Well, aside from the display anyway. While [Nick] made sure to use components that were contemporaries of the 6502 wherever possible, he did drop in a modern SPI LCD panel. After all, it’s supposed to be a portable game system.

Though as you can see in the video after the break, the massive 273 mm x 221 mm PCB only just meets that description. Incidentally, there’s no technical reason for the board to be this big; [Nick] was just playing it safe as he’s still learning KiCad.

Those with a keen eye towards 6502 projects likely saw the breadboard version of the Vectron that [Nick] put together last year. Compared to the original, the circuit for the handheld has been considerably simplified as it wasn’t designed to be a general purpose 6502 computer. Whether or not you think being able to play Pong on it makes up for those shortcomings is a matter of personal preference.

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Fat Bottomed-Keebs, You Make The Clackin’ World Go Round

Depending on the circles you run in, it can seem like the mechanical keyboard community is all about reduced layouts, and keebs without ten-keys are about as big as it gets. But trust us, there’s plenty of love out there for the bigger ‘boards like [Ben]’s tasty fat-bottomed keyboard. Man oh man, what a delicious slab of throwback to the days when keyboards doubled as melee weapons.

More specifically, this is a 199-key modified Sun Type 5 layout. It runs on two Teensy 2.0s — one for the keyboard matrix, and one for everything else. [Ben] made the metal enclosure entirely by hand without a CNC or laser cutter. While I don’t personally care for linear switches, I have mad respect for these, which are vintage Cherry Blacks pulled from various 1980s AT/XT boards. That 10-key island on the left is dedicated to elementary macros like undo/redo, cut/copy/paste, and open/close/save.

We absolutely love the gigantic rotary encoders, which give it a bit of a boombox look. There’s even reuse involved here, because the encoder knobs are made from jam jar lids that are stuffed with homemade Sugru. [Ben] can use them to play PONG on the LCD and other games not yet implemented on the everything-else Teensy.

Here’s another Sun-inspired keeb, but this one has a reverse 10-key layout that matches the DTMF phone dial.

Boot Sector Pong As A Crash Course In Assembly

Have you ever wanted to develop a playable game small enough to fit into a disk’s 512 byte boot sector? How about watching somebody develop a program in assembly for nearly two hours? If you answered yes to either of those questions, or ideally both of them, you’re going to love this project from [Queso Fuego].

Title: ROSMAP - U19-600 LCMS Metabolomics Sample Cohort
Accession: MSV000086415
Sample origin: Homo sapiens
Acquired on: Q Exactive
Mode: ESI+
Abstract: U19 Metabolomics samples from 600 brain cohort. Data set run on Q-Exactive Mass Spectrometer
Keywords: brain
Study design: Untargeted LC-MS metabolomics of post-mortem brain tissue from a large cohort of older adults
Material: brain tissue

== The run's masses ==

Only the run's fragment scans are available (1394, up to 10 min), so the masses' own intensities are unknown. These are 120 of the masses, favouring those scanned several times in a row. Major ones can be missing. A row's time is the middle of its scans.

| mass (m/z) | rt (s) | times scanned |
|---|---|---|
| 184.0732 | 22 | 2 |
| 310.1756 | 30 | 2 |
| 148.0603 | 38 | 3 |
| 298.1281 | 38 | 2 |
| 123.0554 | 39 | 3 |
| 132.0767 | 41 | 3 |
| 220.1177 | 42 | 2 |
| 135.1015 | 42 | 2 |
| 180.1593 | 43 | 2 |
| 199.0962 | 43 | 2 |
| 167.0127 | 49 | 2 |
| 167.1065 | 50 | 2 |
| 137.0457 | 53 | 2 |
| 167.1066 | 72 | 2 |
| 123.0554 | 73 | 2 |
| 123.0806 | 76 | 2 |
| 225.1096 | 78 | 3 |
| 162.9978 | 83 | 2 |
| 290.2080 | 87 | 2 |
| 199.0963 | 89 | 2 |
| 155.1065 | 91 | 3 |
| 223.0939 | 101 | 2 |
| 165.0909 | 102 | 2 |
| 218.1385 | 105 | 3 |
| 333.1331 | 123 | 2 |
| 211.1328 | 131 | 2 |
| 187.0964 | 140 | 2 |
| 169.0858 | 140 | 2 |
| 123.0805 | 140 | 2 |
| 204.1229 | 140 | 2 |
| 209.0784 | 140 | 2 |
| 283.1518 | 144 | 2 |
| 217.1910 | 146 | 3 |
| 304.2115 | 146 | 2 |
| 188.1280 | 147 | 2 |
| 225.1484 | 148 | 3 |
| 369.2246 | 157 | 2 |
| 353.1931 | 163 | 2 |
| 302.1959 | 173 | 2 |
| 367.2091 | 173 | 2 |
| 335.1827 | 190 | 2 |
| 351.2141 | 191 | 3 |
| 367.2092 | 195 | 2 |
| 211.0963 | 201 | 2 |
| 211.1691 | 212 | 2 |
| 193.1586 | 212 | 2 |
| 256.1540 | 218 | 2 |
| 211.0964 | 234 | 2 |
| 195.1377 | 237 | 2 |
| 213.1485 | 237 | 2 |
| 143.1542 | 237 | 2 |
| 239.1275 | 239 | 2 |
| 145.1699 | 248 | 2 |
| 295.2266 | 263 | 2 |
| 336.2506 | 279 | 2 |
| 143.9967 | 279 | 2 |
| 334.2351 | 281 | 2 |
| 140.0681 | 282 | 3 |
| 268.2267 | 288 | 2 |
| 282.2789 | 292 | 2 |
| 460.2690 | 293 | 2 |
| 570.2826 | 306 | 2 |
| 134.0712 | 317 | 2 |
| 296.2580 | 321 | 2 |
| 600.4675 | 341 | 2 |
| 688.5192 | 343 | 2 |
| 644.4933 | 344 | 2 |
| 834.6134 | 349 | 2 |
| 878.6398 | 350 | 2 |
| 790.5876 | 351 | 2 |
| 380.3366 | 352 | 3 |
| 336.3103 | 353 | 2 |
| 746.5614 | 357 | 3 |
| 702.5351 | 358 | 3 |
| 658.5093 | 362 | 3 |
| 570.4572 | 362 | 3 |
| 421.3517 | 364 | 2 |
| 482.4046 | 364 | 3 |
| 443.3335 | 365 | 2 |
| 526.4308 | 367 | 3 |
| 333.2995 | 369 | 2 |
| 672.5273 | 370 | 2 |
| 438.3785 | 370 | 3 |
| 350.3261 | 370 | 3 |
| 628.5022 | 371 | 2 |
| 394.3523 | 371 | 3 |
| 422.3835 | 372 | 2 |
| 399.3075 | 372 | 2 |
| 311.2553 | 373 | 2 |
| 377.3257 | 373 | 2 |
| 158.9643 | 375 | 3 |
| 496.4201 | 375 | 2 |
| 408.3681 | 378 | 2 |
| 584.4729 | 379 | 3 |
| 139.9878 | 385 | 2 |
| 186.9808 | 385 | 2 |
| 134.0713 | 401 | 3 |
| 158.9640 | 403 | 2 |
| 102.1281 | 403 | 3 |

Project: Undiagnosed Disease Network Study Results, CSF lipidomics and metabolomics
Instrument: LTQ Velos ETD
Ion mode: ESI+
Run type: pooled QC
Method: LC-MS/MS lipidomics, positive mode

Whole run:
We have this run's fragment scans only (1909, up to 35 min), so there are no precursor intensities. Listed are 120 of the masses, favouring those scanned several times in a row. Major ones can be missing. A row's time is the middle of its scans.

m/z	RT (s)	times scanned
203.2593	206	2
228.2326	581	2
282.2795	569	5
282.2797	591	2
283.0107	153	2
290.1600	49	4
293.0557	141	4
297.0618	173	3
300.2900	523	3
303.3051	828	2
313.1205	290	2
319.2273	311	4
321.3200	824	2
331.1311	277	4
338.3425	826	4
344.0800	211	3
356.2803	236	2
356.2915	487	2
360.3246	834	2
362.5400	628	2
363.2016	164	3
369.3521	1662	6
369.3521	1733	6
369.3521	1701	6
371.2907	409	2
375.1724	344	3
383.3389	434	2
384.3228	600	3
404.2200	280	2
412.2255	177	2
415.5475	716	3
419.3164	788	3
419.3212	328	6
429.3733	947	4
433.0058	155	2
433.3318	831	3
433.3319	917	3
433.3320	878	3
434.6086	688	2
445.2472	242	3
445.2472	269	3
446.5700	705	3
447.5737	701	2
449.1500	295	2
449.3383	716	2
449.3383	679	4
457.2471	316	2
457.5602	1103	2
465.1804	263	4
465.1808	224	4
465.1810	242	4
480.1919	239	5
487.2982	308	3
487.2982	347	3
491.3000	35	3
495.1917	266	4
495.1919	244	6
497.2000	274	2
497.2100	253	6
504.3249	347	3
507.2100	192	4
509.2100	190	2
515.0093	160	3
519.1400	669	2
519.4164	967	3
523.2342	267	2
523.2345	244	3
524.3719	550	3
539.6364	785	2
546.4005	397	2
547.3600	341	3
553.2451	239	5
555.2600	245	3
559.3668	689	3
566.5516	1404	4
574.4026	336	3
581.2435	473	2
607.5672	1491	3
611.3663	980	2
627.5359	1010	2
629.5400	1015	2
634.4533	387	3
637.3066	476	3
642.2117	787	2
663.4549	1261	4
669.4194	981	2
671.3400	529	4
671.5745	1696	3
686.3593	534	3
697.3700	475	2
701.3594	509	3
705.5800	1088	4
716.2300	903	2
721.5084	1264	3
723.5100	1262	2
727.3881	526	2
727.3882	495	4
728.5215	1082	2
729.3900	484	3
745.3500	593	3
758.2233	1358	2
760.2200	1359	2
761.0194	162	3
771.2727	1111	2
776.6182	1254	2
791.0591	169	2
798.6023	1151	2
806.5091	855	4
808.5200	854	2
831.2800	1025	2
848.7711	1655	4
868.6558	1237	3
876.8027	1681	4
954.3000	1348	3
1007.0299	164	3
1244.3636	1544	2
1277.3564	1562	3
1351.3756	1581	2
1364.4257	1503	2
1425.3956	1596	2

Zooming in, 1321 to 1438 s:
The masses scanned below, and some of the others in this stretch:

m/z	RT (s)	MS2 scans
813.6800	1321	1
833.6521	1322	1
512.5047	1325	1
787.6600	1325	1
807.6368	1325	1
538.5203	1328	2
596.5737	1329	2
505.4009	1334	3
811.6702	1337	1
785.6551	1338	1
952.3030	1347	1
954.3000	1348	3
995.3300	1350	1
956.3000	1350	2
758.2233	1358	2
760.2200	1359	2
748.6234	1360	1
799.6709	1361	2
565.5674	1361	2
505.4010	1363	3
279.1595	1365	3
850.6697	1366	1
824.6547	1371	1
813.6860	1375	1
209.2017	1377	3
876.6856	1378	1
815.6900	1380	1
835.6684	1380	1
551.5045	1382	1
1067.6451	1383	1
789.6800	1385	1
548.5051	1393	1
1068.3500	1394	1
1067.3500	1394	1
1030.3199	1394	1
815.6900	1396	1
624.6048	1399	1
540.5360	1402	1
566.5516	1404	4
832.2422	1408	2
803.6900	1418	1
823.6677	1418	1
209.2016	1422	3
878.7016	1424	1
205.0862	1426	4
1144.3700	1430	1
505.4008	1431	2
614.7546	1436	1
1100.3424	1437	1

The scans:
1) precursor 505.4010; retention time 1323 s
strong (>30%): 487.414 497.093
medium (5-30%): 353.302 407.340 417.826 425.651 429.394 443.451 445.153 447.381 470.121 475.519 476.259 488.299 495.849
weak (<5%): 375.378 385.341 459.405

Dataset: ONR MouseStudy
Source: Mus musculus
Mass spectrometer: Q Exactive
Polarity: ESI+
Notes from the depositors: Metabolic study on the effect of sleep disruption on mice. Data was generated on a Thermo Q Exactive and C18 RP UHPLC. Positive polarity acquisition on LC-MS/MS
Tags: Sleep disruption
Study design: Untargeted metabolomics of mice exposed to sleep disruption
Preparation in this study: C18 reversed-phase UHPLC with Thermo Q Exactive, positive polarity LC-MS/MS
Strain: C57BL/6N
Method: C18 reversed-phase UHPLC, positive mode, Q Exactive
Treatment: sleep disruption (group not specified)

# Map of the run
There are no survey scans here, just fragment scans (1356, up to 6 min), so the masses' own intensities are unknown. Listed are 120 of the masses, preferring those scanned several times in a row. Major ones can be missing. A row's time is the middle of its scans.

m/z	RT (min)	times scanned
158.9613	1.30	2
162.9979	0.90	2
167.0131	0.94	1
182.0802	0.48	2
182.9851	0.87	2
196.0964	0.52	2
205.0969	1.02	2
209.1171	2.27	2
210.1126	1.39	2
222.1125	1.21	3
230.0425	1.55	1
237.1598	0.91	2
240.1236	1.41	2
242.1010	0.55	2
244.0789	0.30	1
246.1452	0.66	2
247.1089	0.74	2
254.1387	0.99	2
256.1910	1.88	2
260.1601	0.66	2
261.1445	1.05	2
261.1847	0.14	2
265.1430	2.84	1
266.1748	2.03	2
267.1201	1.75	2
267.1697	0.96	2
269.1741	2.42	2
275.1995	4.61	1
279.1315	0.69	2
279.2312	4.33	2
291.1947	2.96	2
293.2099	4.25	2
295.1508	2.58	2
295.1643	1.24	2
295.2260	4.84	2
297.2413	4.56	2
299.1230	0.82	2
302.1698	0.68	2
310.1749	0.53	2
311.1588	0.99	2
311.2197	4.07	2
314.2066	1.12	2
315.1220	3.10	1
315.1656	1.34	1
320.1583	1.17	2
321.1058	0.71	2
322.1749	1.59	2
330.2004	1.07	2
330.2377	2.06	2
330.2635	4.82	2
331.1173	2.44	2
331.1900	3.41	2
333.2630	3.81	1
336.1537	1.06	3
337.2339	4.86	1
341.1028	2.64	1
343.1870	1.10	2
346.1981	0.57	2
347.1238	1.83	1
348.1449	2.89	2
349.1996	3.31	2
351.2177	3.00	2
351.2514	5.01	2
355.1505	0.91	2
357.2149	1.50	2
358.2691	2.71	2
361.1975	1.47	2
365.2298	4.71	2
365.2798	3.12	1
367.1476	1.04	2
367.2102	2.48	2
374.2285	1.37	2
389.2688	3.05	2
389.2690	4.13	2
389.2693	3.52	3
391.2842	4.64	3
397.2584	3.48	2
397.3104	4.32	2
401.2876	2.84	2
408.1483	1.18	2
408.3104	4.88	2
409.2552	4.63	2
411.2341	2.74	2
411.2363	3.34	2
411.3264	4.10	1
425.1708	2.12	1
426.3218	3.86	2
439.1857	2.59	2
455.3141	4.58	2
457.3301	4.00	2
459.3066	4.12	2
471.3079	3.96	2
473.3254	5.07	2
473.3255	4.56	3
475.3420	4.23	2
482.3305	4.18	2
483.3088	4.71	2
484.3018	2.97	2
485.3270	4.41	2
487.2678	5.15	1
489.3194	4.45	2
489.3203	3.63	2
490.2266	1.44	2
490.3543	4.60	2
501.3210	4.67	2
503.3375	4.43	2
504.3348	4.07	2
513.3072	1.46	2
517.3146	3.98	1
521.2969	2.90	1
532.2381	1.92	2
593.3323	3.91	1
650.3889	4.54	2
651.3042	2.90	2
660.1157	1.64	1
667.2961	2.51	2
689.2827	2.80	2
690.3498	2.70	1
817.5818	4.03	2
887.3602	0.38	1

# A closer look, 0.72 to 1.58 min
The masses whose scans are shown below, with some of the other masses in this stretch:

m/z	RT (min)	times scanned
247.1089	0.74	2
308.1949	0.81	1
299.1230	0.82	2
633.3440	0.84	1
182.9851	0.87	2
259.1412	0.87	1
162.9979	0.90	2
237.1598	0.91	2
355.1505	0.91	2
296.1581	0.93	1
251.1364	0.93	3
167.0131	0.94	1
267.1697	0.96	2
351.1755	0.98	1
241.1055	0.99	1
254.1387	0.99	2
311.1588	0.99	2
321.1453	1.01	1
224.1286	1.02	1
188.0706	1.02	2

Whether you just want to check out the public domain source code or watch along as he literally starts from a blank file and codes every line for your viewing pleasure, chances are good that you’ll pick up a trick or two from this project. For example, he explains how all of the “graphics” in the game are done in 80 x 25 text mode simply by setting the background color of character cells without printing any text to them.

We really like the presentation in the video after the break, which was recorded over the course of multiple days, judging by the changing light levels in the background. As he types out each line of code, he explains what its function is and gives any background information necessary to explain how it will fit into the larger program. If you’ve ever wondered if you had what it takes to program in ASM, watching this video is a great way to decide.

[Queso Fuego] mentions that this project, and his research into this sort of low-level programming, came about due to the social distancing boredom that many of us are feeling. While we’re certainly not advocating for him to kept locked in his home permanently, with projects like this, you’ve got to admit it seems like a win for the rest of us.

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Retro Game Bow Tie

[Greg] loves hacking his bow ties. Back in high school, he added some bright RGB LEDs to the bow tie he wore to prom and even won the male best-dressed award. Recently he decided to try another bow tie hack, this time giving his tie some retro arcade game feels.

He decided to use an ATtiny85 and to experiment doing some more lower-level programming to refresh his skills. He wrote all his libraries from scratch which really helped him learn a lot about the ATtiny in the process. This also helped him make sure his code was as efficient as possible since he had quite a bit of memory constraints using the ATtiny85 (only 512 bytes of RAM).

He designed the body of the bow tie with wood. He fit all the electronics inside the body while allowing the ATtiny to protrude out of the body giving his bow tie some wanted hacker aesthetic. Of course, he needed to access the toggle switch to play the game, so he made a slot for that as well.

Nice addition to the electronics bow tie collection on Hackaday. Really aesthetic design if you ask us. And you know how much we love retro games.